In Conversation with Shoemaker Kenneth McClure
Growing up in rural Northern Ireland as one of six children, nothing was wasted. Clothing was handed down, and adjusted, and handed on. “We lived in a multi-generational farmhouse, my first memory of learning to sew was my granny teaching me to darn her stockings, in her bedroom at home. I remember my dad’s workwear, boiler suits and corduroy trousers being repaired, patched by my mum, and even the soles of his Wellington boots were re-gripped with the aid of a metal skewer over the gas hob. There was a feeling that something had to be worn out, when I was young, and you didn’t let an item go to waste.”
This waste-not mentality is clear to see in Kenneth’s shop, Noble & Wylie, which is not only a place to buy a beautiful pair of quality, handcrafted shoes, but also a place for well-loved shoes to be returned and mended. Having working at the studio before he reimagined it as Noble & Wylie, Kenneth was inspired by the satisfaction customers received from seeing their beloved shoes repaired, and it was a contributing factor which led him to take over the business in the first place. “My customers have always brought their shoes back for repair, it’s the deal with my workshop really, and what attracted me to taking it over, years ago. Being able to return a pair of refurbished shoes to a customer, knowing they’ll get worn and used for as long again, is what it is about.”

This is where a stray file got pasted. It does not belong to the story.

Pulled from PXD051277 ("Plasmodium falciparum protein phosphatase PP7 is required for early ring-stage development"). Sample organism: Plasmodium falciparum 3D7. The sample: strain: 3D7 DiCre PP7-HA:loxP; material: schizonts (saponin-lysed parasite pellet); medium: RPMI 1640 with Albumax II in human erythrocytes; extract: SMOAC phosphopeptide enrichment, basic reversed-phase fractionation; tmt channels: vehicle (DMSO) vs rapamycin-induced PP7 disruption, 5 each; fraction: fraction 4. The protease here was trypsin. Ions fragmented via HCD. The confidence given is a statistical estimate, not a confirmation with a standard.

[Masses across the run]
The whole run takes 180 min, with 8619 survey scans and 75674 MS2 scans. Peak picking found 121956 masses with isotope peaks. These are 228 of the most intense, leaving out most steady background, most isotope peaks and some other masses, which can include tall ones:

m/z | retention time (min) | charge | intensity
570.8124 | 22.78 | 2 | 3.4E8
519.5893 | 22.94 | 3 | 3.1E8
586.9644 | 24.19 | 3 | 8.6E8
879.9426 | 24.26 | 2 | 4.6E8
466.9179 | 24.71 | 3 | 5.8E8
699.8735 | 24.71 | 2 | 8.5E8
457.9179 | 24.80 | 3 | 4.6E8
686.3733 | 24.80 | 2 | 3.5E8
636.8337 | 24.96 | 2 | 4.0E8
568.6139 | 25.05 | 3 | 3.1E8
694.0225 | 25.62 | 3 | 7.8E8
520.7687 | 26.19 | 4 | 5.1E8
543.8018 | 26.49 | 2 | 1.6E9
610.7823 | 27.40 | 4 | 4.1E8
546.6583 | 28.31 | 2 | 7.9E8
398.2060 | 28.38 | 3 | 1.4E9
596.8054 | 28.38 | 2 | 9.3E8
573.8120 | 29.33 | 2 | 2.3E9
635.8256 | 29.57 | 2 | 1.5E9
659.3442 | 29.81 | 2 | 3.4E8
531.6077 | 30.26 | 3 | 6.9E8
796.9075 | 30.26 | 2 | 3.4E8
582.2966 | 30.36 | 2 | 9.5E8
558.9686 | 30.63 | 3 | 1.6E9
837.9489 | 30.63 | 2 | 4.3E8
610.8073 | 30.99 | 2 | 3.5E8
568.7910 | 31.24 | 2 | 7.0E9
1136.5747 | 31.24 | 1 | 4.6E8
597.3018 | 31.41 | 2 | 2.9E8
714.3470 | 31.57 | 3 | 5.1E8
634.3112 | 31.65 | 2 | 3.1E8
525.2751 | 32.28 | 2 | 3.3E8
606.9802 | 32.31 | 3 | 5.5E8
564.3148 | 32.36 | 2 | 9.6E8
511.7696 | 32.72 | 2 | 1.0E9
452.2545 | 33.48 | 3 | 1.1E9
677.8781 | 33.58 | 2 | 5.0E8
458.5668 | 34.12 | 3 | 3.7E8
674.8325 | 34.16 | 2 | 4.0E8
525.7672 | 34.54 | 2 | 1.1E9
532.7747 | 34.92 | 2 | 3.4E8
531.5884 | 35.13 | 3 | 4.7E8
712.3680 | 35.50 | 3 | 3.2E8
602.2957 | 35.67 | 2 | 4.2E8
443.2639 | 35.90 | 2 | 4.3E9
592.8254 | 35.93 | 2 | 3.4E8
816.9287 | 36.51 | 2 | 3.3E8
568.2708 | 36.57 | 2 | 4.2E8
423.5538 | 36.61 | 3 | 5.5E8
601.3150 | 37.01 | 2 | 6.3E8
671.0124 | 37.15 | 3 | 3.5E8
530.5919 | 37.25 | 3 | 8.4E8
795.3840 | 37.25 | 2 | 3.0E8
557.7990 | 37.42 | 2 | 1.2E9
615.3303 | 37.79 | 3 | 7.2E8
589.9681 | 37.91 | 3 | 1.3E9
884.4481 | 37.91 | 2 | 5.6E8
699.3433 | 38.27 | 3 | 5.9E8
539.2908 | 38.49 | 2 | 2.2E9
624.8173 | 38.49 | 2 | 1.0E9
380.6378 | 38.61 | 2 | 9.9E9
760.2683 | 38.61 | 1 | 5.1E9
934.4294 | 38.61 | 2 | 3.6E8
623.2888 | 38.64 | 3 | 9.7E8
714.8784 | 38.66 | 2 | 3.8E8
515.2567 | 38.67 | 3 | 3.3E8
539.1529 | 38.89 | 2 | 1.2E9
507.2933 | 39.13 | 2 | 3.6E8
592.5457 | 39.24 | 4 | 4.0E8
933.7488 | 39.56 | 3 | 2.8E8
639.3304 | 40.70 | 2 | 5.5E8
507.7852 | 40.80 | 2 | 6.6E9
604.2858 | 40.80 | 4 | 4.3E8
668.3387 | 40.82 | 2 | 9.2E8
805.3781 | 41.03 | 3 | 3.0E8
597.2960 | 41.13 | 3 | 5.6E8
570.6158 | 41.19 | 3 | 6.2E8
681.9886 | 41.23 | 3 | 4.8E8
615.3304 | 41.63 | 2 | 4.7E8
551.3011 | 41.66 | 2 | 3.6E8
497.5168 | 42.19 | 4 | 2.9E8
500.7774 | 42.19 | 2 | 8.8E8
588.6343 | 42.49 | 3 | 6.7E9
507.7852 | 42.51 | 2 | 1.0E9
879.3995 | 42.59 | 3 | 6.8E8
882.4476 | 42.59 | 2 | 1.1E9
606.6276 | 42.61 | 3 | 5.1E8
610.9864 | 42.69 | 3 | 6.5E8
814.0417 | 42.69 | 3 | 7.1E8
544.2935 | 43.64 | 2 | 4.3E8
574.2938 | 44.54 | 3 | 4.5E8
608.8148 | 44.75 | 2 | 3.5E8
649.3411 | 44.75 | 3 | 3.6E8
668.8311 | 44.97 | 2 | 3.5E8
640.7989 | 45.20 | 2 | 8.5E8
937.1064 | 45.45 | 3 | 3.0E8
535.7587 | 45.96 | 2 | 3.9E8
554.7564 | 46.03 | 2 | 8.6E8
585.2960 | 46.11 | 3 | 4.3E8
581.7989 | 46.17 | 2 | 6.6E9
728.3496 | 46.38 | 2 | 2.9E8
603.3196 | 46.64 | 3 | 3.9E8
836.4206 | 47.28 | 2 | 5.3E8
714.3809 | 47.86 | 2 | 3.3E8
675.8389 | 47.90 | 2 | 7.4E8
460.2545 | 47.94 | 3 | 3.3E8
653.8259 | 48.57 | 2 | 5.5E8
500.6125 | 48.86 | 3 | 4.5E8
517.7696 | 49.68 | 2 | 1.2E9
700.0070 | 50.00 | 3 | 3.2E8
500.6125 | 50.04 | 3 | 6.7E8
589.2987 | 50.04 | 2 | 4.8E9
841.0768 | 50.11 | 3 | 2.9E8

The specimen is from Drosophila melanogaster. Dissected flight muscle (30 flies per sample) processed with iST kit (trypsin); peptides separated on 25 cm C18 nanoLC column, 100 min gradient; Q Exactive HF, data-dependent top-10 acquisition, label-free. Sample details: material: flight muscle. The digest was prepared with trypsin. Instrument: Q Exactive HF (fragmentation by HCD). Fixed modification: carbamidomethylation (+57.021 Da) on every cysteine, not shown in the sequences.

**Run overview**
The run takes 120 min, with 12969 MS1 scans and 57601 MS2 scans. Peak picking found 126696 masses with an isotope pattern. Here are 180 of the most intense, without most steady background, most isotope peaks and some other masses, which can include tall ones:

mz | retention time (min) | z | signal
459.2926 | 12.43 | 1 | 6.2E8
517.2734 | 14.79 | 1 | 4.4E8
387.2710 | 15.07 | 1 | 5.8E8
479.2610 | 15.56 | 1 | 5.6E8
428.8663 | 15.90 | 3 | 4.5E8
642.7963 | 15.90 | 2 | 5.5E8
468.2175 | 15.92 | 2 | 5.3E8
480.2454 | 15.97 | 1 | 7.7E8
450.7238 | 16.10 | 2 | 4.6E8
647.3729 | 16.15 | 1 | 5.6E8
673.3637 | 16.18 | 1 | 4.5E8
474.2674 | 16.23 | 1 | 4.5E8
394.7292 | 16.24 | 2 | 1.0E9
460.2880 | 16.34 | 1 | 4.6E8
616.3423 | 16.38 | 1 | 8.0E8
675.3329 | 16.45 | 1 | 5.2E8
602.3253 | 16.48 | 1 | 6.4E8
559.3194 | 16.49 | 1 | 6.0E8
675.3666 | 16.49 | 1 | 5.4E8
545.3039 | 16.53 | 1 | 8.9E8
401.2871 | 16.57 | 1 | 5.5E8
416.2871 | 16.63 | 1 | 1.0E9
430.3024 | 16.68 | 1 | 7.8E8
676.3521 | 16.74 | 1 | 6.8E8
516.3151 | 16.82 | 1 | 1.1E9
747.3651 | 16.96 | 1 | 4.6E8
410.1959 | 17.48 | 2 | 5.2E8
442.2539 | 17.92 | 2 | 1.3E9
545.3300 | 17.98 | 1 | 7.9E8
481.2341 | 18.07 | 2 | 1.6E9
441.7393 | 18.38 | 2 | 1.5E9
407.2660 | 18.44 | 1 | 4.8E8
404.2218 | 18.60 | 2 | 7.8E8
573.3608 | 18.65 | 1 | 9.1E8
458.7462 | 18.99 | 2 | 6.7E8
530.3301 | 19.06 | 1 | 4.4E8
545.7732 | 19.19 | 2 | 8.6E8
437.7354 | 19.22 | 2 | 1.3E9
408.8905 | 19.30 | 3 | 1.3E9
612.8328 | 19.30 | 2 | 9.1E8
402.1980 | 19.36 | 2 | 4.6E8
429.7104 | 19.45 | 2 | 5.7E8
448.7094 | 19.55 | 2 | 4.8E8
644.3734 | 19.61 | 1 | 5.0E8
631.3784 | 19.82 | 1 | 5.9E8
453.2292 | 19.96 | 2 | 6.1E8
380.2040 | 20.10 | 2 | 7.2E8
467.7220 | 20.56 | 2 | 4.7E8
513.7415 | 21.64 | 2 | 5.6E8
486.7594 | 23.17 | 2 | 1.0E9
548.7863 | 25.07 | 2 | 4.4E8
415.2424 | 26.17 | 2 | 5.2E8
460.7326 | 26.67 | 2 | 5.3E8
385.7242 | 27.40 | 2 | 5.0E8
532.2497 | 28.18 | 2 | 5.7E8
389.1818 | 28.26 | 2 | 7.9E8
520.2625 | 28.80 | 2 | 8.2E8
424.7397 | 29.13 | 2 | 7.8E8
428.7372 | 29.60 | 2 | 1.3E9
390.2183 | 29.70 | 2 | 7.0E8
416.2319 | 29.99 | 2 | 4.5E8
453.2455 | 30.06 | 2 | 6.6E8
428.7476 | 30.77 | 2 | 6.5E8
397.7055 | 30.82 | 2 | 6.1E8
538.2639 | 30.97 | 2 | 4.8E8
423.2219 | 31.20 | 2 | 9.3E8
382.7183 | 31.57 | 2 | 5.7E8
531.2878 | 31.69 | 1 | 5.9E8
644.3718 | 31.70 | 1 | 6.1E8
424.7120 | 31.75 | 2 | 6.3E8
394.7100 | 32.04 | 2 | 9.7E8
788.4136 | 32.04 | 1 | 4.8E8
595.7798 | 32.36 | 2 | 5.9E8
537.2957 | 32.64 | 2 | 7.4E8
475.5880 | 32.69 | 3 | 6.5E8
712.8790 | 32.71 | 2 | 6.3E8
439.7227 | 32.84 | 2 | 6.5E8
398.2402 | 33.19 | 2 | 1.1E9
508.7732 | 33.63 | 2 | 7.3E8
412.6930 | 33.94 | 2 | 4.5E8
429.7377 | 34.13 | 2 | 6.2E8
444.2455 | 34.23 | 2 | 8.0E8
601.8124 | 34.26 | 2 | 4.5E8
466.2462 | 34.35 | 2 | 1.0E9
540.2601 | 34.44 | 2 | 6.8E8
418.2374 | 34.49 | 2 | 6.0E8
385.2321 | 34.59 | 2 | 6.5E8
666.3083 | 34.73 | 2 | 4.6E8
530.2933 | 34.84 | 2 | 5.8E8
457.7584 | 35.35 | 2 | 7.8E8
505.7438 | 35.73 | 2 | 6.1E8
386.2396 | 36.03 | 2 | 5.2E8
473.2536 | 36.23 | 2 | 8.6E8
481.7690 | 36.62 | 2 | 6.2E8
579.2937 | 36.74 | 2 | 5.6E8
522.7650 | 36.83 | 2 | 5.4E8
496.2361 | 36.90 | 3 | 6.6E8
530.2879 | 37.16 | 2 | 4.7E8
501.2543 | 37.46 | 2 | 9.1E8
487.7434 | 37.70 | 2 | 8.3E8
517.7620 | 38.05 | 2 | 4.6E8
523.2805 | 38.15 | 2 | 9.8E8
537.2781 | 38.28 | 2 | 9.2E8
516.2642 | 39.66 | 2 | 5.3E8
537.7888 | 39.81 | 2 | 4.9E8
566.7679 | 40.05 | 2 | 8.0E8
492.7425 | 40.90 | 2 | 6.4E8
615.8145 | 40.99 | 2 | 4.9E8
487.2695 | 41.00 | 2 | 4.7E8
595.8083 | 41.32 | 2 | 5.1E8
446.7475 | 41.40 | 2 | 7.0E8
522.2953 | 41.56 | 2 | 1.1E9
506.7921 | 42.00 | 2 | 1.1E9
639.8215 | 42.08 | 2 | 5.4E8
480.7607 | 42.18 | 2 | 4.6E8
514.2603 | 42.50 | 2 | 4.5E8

Another attraction of taking over the workshop, set up in 1978, was Kenneth’s understanding of the connection his customers have with their most prized possessions.
“Shoes were coming in for repair that had been made in the 80’s and 90’s, that were so cherished by their owners. I had a pair of hand dyed veg tan shoes sent in last year that were made in 1982, as old as me. It takes more work to keep those old shoes alive, but is very satisfying.” Very little has changed about the way the workshop operates since it opened over 40 years ago and which already had a strong ethical model in practice when Kenneth started Noble & Wylie. “Vegetable tanned leather has been used since the very start,” Kenneth explains, “for me it’s the most ethical material to use. Tanned using natural vegetable matter, hand dyed in the workshop, it’s clean and uses a product that would otherwise go to waste as part of the meat industry, as would most leathers.” The workshop has been using the vegan alternative ‘Lorica’ since the 90’s and is still offered by Noble & Wylie. Despite often researching for new leather alternatives to use, from ‘leathers’ made from pineapple to mushrooms, for Kenneth, none have come close to the quality and longevity of Lorica.